Pine warbler with white pine cone on bed of white pine needles. Jan. 1, 2020. Photo: Rene Wendell

NATURE’S TURN: Kinglets to bald eagles, 8,855 birds counted locally on New Year’s Day

January 13 – 26, 2020

“This was an absolutely fabulous count and I am thrilled that so many people got to enjoy it . . . We tallied 65 species for the day and added another 8 species for count week! . . .  the most crazy sightings go to team Wendell for the two eastern phoebes and team Snyder for their four pine warblers. Both of these species have never been seen in the 28 years of doing this count! Also, what is the deal with seeing 17 flickers? . . .  Count week birds add to [our awareness of] the sheer diversity out there in this balmy winter thus far.”  — Rene Wendell, Southern Berkshire Christmas Bird Count Summary Report, Jan. 8, 2020

Mount Washington — Thousands of birds live among us all winter. How do we know where they are and the variety and numbers of them? We know them through the eyes and ears of our eminently curious, intrepid friends and neighbors who explored fields, forests, ponds, riversides, neighborhoods and roadsides from before dawn (think owls) until dusk on New Year’s Day. They were participating in the 28th annual Southern Berkshire Christmas Bird Count, which was part of Audubon’s 120th annual Christmas Bird Count that took place in the northern hemisphere from Dec. 14, 2019, through Jan. 5, 2020. During that period, several other CBC teams conducted counts in Western Massachusetts, including nearby Central Berkshire and North Berkshire.

New Year’s Day sunrise at start of annual Christmas Bird Count: Looking toward the Taconic Range from Bartholomew’s Cobble. Photo: Ann M. Connors

Many CBC leaders and participants are members of the Hoffmann Bird Club, a regional organization established in 1940 that is open to anyone interested in birds and bird study. Rene Wendell, vice president of the Club, led the Southern Berkshire Count, a territory that includes Sheffield, Great Barrington, Monterey, Egremont and Mount Washington. The count began with a record number of bird enthusiasts and novices, 46 individuals, who were divided into six groups of six to 12 with a designated captain. According to Audubon, the national initiative is “the nation’s longest running community science project.” Audubon and other organizations use data collected in this census to assess the health of bird populations and environmental health, which helps guide conservation action.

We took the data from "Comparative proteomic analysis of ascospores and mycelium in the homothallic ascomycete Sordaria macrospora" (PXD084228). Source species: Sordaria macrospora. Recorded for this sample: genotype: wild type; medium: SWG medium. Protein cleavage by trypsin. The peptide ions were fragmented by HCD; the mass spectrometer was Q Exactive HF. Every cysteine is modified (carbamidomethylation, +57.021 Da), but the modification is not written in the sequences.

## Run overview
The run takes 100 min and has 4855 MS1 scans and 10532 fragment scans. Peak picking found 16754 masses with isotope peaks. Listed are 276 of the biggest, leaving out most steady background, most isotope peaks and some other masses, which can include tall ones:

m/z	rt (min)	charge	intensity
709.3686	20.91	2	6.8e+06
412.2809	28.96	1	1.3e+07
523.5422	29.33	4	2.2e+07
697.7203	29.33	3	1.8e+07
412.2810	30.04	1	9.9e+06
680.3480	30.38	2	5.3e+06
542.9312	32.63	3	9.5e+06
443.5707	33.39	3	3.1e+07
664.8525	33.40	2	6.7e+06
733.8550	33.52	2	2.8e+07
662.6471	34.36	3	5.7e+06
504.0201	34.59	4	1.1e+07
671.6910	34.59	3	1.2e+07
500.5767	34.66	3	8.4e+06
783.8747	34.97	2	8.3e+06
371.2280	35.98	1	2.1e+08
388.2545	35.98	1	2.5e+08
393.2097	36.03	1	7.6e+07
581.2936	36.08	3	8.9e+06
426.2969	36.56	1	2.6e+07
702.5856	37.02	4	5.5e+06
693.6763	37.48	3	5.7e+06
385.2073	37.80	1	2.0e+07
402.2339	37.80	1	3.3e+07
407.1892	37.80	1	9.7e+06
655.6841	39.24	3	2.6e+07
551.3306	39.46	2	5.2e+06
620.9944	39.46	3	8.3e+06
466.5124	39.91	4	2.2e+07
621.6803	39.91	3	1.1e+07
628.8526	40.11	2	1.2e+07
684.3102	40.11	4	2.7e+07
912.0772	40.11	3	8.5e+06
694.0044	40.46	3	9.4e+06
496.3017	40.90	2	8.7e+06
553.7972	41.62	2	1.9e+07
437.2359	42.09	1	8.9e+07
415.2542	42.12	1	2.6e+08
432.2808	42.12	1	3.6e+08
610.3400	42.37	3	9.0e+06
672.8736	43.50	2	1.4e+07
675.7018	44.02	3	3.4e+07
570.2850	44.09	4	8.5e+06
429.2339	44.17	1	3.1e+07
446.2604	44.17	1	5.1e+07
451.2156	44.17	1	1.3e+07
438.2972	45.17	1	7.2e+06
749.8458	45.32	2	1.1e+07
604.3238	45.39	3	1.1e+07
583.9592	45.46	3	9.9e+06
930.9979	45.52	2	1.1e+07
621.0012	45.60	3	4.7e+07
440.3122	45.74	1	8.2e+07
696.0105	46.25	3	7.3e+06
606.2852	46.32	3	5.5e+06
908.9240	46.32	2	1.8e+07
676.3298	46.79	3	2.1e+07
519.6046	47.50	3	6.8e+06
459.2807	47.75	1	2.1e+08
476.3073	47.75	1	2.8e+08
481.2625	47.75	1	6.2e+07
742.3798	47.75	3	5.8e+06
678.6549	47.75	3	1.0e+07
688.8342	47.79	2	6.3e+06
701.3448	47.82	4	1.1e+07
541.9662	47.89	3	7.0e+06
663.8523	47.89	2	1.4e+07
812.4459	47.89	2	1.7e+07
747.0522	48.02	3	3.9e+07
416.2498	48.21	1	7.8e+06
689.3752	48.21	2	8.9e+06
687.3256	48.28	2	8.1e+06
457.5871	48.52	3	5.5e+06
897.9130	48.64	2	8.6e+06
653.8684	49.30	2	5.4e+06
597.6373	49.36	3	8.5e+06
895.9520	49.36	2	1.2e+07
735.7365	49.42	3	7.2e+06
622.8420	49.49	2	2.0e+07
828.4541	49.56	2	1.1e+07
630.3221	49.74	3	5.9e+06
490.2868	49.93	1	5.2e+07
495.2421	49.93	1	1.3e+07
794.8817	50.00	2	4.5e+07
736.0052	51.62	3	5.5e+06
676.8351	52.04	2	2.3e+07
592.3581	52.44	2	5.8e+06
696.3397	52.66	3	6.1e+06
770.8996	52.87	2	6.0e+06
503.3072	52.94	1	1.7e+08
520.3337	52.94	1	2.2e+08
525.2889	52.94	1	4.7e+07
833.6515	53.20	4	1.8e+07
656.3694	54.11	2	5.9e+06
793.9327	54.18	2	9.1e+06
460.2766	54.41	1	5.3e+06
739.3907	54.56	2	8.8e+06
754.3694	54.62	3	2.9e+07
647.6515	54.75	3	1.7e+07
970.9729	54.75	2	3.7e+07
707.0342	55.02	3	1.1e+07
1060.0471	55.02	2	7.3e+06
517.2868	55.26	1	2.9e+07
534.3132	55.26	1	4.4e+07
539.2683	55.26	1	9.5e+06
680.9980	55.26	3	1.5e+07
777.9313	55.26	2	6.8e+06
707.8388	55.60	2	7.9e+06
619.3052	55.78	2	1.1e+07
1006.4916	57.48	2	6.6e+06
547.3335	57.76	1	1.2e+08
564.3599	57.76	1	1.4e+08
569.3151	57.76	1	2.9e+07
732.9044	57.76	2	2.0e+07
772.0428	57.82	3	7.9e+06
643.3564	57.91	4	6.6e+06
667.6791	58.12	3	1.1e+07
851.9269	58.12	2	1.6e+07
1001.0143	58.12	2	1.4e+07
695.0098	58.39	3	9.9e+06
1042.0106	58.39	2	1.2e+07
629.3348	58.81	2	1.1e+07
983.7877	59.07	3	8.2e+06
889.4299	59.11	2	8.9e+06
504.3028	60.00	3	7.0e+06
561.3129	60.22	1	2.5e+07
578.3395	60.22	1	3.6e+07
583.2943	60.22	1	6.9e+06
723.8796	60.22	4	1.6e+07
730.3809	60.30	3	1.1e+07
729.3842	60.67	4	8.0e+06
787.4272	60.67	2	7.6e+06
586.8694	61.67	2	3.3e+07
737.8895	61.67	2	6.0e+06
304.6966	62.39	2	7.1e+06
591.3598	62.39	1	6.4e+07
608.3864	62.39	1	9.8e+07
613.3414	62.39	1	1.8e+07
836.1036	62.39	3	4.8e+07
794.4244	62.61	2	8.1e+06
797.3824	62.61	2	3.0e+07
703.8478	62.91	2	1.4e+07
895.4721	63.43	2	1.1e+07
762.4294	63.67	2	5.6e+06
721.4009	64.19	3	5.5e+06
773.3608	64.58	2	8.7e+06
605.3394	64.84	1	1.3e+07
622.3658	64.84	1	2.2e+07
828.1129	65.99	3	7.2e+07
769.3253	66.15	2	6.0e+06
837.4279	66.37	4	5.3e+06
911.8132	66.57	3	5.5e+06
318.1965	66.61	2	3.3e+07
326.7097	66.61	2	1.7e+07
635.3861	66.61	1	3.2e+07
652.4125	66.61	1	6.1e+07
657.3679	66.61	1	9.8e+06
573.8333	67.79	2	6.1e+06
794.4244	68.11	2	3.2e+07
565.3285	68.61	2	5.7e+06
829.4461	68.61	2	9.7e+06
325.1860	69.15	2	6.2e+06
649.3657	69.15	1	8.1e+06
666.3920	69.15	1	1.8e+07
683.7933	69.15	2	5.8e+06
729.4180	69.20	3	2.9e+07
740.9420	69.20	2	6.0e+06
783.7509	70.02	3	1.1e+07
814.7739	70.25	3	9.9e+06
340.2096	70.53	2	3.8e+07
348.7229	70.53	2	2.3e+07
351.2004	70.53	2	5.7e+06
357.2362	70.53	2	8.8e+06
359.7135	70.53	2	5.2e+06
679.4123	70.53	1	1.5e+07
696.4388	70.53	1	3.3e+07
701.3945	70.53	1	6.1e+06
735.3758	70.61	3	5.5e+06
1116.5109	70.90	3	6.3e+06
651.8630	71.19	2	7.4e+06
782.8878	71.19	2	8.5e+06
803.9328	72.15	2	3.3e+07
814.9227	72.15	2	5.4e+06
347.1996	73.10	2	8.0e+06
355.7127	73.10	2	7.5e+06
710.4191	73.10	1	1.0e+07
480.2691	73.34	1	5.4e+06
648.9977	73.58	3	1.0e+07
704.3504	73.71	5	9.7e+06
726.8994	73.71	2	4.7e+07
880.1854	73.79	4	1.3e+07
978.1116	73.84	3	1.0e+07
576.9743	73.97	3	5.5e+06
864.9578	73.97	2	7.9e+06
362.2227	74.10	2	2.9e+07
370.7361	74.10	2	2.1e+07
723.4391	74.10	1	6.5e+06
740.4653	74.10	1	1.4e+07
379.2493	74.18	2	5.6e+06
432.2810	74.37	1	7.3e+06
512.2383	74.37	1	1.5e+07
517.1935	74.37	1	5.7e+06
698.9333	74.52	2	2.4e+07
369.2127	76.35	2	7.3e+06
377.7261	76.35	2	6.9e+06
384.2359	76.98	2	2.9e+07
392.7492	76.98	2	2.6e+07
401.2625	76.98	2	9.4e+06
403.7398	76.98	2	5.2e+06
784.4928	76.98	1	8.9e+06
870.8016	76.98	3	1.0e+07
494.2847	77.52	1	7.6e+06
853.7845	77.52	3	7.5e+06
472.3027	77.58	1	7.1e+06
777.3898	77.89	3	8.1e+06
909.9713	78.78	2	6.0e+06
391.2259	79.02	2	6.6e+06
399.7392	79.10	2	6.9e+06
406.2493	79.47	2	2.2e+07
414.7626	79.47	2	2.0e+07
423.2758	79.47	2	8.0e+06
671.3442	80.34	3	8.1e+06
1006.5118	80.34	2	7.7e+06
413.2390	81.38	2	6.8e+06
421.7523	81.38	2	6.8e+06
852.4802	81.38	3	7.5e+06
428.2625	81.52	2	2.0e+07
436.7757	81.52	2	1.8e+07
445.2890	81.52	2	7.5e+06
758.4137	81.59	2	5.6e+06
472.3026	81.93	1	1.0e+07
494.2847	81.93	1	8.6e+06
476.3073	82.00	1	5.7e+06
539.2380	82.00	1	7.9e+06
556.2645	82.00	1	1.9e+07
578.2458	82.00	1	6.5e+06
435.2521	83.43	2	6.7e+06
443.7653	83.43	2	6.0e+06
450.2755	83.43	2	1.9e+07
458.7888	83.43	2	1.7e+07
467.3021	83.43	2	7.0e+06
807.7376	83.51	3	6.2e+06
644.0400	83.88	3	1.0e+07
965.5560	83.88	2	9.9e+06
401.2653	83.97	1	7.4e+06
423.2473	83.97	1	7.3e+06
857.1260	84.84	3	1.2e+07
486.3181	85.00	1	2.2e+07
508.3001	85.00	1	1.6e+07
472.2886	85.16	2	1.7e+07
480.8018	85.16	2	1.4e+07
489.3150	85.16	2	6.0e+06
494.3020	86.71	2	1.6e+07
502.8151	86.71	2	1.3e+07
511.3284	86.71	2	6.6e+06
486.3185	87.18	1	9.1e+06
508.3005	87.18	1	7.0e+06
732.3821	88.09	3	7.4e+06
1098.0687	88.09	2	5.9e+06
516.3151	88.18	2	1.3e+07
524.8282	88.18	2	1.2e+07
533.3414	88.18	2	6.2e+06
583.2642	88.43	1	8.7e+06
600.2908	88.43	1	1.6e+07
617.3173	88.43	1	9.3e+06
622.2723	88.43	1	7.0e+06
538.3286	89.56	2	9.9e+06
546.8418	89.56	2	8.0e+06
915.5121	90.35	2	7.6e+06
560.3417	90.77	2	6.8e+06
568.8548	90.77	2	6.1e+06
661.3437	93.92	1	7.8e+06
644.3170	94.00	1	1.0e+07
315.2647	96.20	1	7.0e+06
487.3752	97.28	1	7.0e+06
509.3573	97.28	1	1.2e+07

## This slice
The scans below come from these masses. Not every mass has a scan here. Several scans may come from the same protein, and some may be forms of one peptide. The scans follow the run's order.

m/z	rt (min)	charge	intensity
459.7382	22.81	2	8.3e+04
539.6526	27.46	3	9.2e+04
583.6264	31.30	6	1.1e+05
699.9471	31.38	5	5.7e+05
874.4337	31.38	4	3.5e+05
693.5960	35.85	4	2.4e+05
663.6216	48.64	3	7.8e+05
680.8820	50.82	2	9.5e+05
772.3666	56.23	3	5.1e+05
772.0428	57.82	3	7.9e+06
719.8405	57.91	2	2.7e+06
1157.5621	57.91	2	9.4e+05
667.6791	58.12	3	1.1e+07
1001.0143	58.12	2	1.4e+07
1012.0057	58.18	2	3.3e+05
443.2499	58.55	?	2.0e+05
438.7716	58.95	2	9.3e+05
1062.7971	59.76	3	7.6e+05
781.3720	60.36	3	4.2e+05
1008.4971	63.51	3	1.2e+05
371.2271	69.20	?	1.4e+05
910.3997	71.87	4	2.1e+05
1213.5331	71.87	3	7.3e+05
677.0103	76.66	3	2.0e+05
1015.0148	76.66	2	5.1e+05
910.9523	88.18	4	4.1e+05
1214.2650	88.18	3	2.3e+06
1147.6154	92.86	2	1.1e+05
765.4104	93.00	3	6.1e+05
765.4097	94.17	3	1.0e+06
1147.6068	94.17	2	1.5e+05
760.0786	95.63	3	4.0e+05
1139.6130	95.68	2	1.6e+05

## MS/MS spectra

Golden-crowned kinglet. Photo: Greg Ward

On Jan. 8, in a celebratory spirit, Rene Wendell offered his compilation of the count tallies from all six Southern Berkshire teams. Of the 65 species, there were 46 tiny golden-crowned kinglets, 3½ inches head to tail, and eight bald eagles, 30-43 inches with 7- to 8-feet wingspread. A record number of eastern bluebirds, at 123, and 48 red-bellied woodpeckers caught my attention, as well as hawks, including two kestrels, and 664 black-capped chickadees. That’s a small, colorful sampling of the 65 species reported. Please go to the links at Resources below to engage further with the results of the 120th annual Audubon Christmas Bird Count.

Spotting eastern phoebes across the Housatonic River. Birds not in photo. Jan. 1, 8:38 a.m. Photo: Ann M. Connors

Youth opportunity

Teen scholarship for Coastal Maine Bird Studies for Teens Program, June 16-21, 2020. Application deadline Feb. 15


“Birding Western Massachusetts and Beyond since 1940” –
Interactive map of hemisphere-wide CBCs –
National Audubon CBC –